La gran división de la deuda europea

BRUSELAS – Los mercados financieros casi lograron desintegrar la zona euro. Por ello, la idea de aprovechar el poder del mercado y la ingeniería financiera para garantizar la viabilidad de largo plazo del euro podría parecer paradójica. Pero este es precisamente el objetivo de nuestra propuesta de dividir la deuda soberana de la zona euro en porciones principales y subordinadas.

Las porciones principales comprenderían deudas de hasta 60% del PIB de cada país participante. Posteriormente estos países juntarían sus deudas y emitirían garantías solidarias y mancomunadas. El “bono azul” resultante (nombre asignado por el color de la bandera europea) sería un activo extremadamente seguro y muy líquido, comparable en volumen con los bonos del Tesoro de los Estados Unidos, y ayudaría así al fortalecimiento del euro como moneda de reserva internacional y aseguraría costos de refinanciamiento bajos para el grueso de la deuda de la zona euro.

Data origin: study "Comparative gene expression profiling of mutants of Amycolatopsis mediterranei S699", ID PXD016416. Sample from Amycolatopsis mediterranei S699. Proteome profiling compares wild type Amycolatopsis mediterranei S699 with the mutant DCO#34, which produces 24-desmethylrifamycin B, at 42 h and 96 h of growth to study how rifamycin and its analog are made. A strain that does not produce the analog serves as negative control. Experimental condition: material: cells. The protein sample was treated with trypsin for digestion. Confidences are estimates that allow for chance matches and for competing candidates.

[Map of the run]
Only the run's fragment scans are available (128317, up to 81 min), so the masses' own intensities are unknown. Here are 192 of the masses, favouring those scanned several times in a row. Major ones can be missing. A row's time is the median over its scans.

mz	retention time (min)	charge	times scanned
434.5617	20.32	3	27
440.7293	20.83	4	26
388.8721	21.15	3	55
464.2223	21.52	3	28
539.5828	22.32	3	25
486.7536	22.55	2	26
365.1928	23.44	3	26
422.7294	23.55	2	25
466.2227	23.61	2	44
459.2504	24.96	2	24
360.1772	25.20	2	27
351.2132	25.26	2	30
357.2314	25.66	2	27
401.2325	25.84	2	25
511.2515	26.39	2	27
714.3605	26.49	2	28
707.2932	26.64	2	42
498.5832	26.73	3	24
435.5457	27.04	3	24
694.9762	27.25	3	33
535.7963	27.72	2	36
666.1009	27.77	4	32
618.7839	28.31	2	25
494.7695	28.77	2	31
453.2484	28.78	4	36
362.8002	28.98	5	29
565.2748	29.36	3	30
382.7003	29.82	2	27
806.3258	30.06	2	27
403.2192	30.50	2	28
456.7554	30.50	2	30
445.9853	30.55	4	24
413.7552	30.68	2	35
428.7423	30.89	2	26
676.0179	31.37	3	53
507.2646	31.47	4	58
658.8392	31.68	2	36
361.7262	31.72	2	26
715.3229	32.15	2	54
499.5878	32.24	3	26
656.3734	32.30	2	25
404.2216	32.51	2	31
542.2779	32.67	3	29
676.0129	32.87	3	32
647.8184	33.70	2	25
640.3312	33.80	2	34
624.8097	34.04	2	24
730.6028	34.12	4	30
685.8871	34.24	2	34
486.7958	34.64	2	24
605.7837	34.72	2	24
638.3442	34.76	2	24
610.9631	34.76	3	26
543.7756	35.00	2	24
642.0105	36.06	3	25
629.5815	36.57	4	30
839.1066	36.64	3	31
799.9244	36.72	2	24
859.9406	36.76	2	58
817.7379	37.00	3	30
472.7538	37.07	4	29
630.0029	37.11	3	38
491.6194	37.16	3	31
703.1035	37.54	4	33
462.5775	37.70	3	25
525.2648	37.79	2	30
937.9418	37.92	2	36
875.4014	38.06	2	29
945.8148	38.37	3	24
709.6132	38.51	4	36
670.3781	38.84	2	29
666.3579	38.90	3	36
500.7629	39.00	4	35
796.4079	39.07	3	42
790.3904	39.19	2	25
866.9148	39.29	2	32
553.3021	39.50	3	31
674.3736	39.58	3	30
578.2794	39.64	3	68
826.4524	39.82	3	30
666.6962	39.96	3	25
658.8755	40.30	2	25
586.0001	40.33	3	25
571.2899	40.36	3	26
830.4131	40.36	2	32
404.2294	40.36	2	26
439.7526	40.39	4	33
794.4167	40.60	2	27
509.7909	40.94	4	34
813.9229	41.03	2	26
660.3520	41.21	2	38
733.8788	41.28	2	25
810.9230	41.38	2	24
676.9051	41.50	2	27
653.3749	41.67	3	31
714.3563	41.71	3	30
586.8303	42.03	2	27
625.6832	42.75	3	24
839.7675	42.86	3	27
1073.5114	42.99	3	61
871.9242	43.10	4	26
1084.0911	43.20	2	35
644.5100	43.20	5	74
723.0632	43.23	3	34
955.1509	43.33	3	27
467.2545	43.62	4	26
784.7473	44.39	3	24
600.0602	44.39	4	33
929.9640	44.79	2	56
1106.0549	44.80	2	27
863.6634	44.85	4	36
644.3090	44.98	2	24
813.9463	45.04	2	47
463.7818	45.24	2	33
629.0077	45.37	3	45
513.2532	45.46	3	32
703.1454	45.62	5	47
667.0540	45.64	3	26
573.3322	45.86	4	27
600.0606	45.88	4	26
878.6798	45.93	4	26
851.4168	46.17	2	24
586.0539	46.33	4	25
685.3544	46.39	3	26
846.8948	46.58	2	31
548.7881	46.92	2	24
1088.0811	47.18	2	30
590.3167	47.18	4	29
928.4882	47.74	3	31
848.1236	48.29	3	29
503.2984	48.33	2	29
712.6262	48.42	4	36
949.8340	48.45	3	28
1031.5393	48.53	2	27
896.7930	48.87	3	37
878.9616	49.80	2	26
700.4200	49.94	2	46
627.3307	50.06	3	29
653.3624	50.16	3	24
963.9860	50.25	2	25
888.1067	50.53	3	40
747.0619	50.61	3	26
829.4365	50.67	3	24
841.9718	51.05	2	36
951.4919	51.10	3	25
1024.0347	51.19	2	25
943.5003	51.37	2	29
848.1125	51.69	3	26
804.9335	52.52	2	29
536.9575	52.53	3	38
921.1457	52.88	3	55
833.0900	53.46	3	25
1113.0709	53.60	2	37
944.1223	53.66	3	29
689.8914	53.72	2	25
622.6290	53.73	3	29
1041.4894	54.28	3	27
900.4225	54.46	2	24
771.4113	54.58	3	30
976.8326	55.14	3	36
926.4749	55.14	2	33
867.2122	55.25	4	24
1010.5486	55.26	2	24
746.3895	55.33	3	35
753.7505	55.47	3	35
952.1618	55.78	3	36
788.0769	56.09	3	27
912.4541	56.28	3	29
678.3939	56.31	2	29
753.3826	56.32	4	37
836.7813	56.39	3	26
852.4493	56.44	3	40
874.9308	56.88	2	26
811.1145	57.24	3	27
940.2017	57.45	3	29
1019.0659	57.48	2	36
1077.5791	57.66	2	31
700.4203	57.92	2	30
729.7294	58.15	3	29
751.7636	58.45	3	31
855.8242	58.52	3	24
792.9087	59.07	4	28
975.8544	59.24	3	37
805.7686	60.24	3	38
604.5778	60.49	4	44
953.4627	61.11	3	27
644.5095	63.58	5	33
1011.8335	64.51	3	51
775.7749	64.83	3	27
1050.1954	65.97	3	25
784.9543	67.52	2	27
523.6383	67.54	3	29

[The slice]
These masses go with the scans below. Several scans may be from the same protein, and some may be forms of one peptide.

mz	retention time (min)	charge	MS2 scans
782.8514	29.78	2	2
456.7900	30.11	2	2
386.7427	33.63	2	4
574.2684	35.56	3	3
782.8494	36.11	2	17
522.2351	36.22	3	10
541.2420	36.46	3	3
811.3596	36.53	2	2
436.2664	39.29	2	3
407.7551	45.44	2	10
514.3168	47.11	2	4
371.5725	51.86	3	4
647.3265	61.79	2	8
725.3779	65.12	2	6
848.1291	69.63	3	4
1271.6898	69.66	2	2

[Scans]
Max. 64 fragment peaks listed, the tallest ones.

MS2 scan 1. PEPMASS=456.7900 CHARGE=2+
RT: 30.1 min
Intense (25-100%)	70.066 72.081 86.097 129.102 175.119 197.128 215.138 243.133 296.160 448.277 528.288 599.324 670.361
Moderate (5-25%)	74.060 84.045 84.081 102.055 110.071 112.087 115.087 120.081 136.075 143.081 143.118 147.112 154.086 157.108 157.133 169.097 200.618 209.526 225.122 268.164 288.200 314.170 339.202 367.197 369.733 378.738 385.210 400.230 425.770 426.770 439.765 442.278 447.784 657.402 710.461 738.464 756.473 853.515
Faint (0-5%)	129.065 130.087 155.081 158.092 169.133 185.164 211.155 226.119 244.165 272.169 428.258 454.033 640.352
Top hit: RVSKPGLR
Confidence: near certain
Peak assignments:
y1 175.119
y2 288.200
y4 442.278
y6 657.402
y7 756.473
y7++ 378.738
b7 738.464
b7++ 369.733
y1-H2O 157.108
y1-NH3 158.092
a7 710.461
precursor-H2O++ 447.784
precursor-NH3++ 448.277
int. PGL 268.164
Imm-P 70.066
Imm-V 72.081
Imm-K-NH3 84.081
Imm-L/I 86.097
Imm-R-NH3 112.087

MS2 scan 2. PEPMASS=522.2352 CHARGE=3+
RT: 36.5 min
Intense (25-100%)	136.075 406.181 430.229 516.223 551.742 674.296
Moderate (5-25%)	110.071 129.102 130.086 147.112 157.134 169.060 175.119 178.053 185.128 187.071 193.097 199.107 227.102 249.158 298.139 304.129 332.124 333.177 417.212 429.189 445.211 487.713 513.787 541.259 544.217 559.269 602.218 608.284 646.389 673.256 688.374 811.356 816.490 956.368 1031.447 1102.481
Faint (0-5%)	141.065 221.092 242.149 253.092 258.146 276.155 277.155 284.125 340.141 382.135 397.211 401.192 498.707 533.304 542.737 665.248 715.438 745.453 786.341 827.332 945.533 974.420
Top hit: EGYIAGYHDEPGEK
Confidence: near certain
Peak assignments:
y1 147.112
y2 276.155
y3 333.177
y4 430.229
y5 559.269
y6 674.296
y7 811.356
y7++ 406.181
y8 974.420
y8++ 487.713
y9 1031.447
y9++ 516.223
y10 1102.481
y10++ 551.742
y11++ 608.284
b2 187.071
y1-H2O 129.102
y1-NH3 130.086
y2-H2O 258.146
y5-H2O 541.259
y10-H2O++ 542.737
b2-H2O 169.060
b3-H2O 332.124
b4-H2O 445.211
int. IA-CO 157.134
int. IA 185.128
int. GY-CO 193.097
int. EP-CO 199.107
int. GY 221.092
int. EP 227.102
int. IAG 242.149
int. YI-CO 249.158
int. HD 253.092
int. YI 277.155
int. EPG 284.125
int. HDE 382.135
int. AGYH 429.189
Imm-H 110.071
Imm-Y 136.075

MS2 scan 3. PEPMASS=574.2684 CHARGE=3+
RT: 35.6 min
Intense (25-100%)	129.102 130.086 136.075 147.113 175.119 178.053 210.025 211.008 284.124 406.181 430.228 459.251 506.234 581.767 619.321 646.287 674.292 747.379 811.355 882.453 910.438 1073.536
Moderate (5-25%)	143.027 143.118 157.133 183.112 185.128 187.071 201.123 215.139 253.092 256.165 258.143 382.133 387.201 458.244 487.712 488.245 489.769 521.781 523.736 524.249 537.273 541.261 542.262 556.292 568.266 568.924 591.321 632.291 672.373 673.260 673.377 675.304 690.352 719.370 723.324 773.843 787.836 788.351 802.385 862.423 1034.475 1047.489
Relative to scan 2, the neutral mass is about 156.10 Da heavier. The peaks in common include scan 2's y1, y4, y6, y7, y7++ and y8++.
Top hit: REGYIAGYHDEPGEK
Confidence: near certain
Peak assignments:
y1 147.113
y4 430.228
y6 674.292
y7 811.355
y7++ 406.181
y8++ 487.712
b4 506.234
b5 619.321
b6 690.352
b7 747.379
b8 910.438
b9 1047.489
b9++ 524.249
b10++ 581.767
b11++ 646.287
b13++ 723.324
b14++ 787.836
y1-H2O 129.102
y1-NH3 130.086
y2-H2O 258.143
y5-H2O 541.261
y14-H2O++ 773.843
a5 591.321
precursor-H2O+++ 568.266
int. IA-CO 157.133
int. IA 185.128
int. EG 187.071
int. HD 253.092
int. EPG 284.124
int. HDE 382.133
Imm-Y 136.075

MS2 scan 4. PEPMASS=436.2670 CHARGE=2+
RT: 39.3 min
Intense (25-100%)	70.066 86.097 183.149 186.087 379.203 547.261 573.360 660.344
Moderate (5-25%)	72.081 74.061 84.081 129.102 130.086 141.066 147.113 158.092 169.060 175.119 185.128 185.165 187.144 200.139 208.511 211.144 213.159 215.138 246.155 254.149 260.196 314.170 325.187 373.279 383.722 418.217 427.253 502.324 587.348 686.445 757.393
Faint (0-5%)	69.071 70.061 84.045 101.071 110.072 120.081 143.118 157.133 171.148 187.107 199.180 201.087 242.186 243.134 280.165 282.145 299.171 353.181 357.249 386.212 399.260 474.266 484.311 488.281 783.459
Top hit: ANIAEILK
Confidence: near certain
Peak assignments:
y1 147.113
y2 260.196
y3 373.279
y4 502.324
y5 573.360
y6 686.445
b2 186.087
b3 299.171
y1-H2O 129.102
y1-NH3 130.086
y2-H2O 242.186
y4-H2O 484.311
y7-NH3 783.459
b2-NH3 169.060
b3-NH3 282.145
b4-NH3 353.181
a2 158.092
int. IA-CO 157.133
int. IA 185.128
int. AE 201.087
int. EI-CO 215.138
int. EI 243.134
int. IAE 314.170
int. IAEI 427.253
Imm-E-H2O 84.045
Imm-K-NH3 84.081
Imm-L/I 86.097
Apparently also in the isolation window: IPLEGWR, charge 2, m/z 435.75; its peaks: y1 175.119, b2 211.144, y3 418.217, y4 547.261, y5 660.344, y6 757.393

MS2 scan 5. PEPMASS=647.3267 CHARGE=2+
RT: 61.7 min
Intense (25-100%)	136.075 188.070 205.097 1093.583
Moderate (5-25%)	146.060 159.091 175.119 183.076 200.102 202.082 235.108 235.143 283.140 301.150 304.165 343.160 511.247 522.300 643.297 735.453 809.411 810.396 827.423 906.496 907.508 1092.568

Por el contrario, cualquier deuda superior al 60% del PIB tendría que emitirse como “bonos rojos” subordinados que serían responsabilidad exclusiva de los gobiernos nacionales. Estos “bonos rojos” harían que los préstamos superiores al 60% del PIB fueran más caros, fortaleciendo así la disciplina fiscal y reforzando los objetivos establecidos por el Pacto de Estabilidad y Crecimiento.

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